As promised, a small tent was set up across from Stan’s providing bottled water to anyone who needed it, and three Port-a-Johns were offered at the boat ramp. With our showers out of the way and the pets’ water dishes full, the convenience of running water wasn’t even missed until late into the afternoon when, sadly, happy hour was canceled as our four local restaurants were closed.

All in all, we survived the county imposed, day-long drought, and water service was restored as the evening hours approached. We were placed on a “precautionary water boil notice” for an additional two days, and on June 18, residents were informed that bacteriological testing had deemed all was good again in Goodland.


Melinda Gray studied journalism and political science at Youngstown State University in Ohio. Before relocating, she wrote for The Vindicator and The Jambar in Youngstown, and is currently a contributing writer for an emergency preparedness website. Melinda now lives in Goodland with her two children. She can be contacted at or 239-896-0426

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COASTAL COMMENTS Fri, 27 Jun 2014 12:59:22 +0000 Donna Fiala

Last week, during a meeting with people from the fuel industry, I questioned whether all this oil that everyone seems to be drilling for is sent out of the country for other counties to use. They said something about sending the Florida oil to refineries. “That wasn’t the question,” I stated. “Does it stay here, or is it sent to foreign countries?” They said it all stays here. I felt a little uneasy about their answer because I’ve heard just the opposite, but took them at their word.

My question now is: We continue to hear about all the horrible deaths and destruction in the oil countries in the Middle East, and then OUR fuel prices go up! Now I ask you, why is that if we do not buy from other countries? If the oil in the USA is enough to supply our country for 20 years, why are we paying higher prices because of problems in the oil countries? And, why are we told not to buy at certain gasoline stations because they sell foreign oil from countries we do not want to support if we supply our own oil? Something smells very much like…an oily answer. We all know it is about the almighty dollar — nothing more — and we receive very distorted information, depending on what the question is.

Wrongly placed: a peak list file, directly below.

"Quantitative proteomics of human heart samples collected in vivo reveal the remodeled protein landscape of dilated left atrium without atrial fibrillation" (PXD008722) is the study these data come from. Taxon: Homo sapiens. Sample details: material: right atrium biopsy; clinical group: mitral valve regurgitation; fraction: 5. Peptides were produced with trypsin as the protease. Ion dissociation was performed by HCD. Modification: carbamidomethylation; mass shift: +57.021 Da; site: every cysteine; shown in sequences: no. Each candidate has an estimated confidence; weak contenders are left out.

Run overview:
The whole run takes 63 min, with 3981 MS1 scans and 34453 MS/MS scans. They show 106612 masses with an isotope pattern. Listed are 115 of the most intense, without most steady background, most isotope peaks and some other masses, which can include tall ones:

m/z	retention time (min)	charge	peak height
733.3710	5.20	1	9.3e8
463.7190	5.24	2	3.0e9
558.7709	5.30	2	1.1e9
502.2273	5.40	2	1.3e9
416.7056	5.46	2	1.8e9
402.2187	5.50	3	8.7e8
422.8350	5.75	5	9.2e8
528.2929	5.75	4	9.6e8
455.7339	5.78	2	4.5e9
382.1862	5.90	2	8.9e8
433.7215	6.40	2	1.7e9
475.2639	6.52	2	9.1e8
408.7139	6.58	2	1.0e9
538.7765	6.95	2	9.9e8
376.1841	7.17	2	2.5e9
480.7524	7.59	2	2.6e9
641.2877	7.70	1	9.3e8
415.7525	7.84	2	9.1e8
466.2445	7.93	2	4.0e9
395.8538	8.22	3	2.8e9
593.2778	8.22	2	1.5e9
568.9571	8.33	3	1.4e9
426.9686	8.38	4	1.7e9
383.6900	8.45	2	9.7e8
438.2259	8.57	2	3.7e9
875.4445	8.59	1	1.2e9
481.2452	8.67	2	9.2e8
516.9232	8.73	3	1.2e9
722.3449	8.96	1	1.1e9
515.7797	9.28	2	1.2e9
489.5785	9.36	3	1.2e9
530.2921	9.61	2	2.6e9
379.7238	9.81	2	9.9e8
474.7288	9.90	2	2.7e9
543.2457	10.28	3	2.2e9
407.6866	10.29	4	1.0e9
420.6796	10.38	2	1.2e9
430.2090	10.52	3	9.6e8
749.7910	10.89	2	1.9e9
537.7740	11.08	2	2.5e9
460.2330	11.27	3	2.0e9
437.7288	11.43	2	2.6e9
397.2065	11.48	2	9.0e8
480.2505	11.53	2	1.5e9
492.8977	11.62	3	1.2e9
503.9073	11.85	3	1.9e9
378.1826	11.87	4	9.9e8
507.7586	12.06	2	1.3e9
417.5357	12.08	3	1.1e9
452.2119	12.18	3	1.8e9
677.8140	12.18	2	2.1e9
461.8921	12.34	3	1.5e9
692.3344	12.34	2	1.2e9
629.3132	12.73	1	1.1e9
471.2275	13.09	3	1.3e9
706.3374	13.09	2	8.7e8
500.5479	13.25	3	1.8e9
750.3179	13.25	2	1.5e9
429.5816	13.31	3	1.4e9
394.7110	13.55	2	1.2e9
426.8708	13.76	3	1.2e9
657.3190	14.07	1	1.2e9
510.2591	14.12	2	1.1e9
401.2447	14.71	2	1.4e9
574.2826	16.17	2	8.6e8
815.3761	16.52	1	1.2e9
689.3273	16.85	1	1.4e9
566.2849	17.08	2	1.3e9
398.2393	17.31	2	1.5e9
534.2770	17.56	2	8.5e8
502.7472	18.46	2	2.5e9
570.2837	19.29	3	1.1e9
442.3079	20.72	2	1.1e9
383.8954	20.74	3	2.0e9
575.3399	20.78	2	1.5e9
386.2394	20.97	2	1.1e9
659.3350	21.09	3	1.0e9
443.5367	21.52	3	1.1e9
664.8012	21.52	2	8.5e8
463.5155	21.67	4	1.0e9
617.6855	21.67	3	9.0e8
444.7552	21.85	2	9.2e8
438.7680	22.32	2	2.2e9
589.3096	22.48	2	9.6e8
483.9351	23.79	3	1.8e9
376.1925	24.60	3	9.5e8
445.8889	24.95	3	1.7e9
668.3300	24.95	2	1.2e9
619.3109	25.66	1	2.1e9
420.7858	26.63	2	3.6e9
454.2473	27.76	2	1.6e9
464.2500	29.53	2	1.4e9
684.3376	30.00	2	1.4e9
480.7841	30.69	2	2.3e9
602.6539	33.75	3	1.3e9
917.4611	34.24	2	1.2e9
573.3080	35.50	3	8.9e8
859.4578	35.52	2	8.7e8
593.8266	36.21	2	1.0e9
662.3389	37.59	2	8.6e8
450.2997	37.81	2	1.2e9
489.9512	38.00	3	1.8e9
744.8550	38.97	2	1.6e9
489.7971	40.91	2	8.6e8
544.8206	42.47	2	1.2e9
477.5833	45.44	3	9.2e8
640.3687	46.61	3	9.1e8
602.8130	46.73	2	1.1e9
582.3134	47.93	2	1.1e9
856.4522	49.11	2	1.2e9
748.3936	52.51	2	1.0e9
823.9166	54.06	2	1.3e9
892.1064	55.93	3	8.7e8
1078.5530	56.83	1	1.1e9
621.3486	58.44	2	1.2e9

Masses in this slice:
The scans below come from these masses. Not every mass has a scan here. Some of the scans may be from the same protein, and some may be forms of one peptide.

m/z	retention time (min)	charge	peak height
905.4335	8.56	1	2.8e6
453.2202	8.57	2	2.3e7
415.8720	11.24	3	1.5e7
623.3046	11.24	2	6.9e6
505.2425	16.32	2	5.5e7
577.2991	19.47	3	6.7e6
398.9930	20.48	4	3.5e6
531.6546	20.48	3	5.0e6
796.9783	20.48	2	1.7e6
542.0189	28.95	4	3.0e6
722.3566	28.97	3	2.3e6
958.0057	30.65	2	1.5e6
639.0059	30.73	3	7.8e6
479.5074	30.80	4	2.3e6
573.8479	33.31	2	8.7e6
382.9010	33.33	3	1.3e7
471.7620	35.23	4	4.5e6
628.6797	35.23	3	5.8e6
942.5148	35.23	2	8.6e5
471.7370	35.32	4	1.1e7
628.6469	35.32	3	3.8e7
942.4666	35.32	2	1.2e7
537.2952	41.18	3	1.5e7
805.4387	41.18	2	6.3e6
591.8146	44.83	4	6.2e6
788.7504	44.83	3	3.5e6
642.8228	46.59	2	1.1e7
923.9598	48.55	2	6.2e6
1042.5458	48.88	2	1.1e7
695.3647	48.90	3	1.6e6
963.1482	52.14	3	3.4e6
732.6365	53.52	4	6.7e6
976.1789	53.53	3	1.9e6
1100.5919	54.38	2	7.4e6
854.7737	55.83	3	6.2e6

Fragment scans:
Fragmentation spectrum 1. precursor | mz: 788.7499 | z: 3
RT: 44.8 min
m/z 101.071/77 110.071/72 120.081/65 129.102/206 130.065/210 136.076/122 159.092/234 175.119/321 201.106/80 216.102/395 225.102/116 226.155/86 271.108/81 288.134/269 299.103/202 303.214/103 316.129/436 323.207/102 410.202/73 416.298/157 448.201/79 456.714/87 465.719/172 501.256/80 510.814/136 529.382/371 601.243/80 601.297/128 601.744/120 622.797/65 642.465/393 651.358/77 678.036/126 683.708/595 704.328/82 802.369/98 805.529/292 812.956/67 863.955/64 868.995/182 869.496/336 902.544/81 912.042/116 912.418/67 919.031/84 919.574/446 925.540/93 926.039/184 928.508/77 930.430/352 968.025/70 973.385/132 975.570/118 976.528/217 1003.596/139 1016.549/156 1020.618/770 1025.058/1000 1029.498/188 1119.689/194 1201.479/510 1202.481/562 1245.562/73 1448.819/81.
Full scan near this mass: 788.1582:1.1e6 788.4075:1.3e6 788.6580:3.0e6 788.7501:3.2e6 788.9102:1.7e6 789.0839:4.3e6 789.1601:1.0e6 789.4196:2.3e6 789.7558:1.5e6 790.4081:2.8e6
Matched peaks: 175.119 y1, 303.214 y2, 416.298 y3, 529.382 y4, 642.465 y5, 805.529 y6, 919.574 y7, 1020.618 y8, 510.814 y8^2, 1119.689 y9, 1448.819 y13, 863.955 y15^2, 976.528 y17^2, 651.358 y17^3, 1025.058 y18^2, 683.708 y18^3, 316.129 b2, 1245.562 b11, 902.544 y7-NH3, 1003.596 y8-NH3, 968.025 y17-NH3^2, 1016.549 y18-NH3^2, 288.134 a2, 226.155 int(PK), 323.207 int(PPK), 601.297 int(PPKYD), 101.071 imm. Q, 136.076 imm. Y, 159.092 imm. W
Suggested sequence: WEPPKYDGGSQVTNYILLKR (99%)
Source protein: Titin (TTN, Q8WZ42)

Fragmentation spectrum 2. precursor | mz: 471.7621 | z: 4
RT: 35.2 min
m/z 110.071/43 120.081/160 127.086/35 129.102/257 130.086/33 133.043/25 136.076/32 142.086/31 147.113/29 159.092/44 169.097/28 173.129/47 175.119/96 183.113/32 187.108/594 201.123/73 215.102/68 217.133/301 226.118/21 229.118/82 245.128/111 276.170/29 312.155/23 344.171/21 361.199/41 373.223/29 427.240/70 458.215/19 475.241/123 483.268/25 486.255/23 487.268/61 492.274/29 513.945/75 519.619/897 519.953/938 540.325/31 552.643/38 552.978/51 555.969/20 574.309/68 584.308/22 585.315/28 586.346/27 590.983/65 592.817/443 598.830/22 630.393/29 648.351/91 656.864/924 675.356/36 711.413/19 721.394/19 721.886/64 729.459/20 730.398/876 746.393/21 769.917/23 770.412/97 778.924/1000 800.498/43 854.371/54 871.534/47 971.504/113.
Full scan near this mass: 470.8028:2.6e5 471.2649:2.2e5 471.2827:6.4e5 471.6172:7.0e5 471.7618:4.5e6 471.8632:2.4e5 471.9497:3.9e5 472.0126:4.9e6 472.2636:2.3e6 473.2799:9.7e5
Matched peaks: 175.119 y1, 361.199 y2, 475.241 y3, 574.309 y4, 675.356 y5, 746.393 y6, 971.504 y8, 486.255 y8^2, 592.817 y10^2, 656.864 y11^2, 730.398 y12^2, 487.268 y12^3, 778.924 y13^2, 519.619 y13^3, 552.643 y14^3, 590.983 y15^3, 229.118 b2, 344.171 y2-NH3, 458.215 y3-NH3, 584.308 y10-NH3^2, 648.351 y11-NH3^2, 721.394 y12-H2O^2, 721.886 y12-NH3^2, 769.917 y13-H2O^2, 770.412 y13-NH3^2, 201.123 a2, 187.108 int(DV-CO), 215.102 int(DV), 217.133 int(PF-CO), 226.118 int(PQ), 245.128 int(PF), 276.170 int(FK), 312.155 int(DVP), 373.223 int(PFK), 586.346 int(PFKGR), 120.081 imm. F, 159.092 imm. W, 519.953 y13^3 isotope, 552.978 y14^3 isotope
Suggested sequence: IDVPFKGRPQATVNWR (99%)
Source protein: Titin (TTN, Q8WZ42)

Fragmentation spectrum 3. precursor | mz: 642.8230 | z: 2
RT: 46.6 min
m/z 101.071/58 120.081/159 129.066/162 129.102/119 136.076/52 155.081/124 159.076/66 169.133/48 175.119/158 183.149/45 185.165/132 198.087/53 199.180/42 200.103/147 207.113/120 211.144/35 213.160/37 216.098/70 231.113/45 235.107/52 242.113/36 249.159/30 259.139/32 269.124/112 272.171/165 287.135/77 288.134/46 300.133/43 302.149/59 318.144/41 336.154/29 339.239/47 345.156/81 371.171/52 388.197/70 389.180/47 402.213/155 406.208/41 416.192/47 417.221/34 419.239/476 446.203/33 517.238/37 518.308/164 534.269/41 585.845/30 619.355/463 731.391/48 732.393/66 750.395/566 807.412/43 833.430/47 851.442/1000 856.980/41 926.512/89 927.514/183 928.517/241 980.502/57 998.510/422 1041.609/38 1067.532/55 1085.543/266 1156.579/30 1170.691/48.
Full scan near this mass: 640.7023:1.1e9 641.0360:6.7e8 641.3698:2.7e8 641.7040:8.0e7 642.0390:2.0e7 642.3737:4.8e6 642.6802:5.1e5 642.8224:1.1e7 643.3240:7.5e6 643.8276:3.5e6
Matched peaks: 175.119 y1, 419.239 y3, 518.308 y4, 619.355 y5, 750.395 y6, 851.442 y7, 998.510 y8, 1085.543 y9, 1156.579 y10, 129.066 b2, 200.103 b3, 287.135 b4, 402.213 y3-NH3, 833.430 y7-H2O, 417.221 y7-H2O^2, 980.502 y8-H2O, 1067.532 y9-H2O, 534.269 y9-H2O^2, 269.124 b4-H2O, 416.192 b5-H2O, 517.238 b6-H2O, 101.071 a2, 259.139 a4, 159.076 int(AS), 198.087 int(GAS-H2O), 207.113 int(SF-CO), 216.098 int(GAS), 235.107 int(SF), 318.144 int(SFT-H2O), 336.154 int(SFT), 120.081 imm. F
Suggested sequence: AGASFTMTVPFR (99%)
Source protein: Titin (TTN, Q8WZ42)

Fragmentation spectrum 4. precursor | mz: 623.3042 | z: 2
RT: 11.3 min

* Lely High School has again been dynamic this school year! They are an “A” school once again, plus three Golden Apple teachers! They are offering a combination of high school and college classes, and the students are excelling! Being that they were always considered one of “those schools,” it makes me proud to see the outstanding education these fine young students are receiving and overcoming how others view them. These young people tell me they feel like a FAMILY at Lely.

* After a little visit recently to the Marco Island History Museum, I came away totally impressed. There were so many people just lingering around, reading the information, looking in the gift shop, going back in history. It was June, when the winter guests and tourist had gone back up north, and there must have been at least 20 cars in the parking lot — and during the day no less! Impressive indeed!

The new Curator of Collections Austin Bell is doing a tremendous job of getting the collections in order and preparing for the 50th anniversary celebration of Marco Island. The volunteers were all so pleasant, helpful and very proud of their little piece of history. Next week, July 1, Craig Woodward will be presenting a lecture on our history. When he talks, you feel like you are walking hand-in-hand with him back in time. The presentation begins at 7 PM in the Rose Auditorium, adjacent to MIHM. Please come and join us! They even serve a little refreshment in case you might feel parched.

  • Last week, Lou and Linda Van Meter took me for a boat ride on their skiff to see the islands around Goodland and the surrounding area. We watched the shore birds resting and nesting — what a beautiful sight. The areas were all blocked off, and all in the areas were respectful of those yellow tapes. Lou pointed out different fish and a Manatee; we saw the “Dome Houses” with clusters of people around them fishing, investigating and just enjoying a family day together. We sat quietly on the beach and watched the water. How often do any of us take the time to just sit back, relax and enjoy Mother Nature? Thanks to Lou and Linda, I did!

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Happy ‘100’ Gretchen Hawes! Fri, 13 Jun 2014 13:43:41 +0000 By Noelle H. Lowery



Gretchen Hawes was born on June 4, 1914, in White Water, WI, and on June 4, 2014, she celebrated her 100th birthday surrounded by friends in her Goodland home. It was a day filled with hugs, life stories, laughter, Chinese food and birthday cake.

To say Hawes has lived through some amazing times and has seen some changes in the world is a grand understatement. When she was born, women were five years away from getting the right to vote. Europe was on the brink of World War I. Woodrow Wilson was president, and Mother’s Day had just been named an official holiday. The car still was a relatively new invention. There were no televisions. No computers. No internet. No email. No cell phones.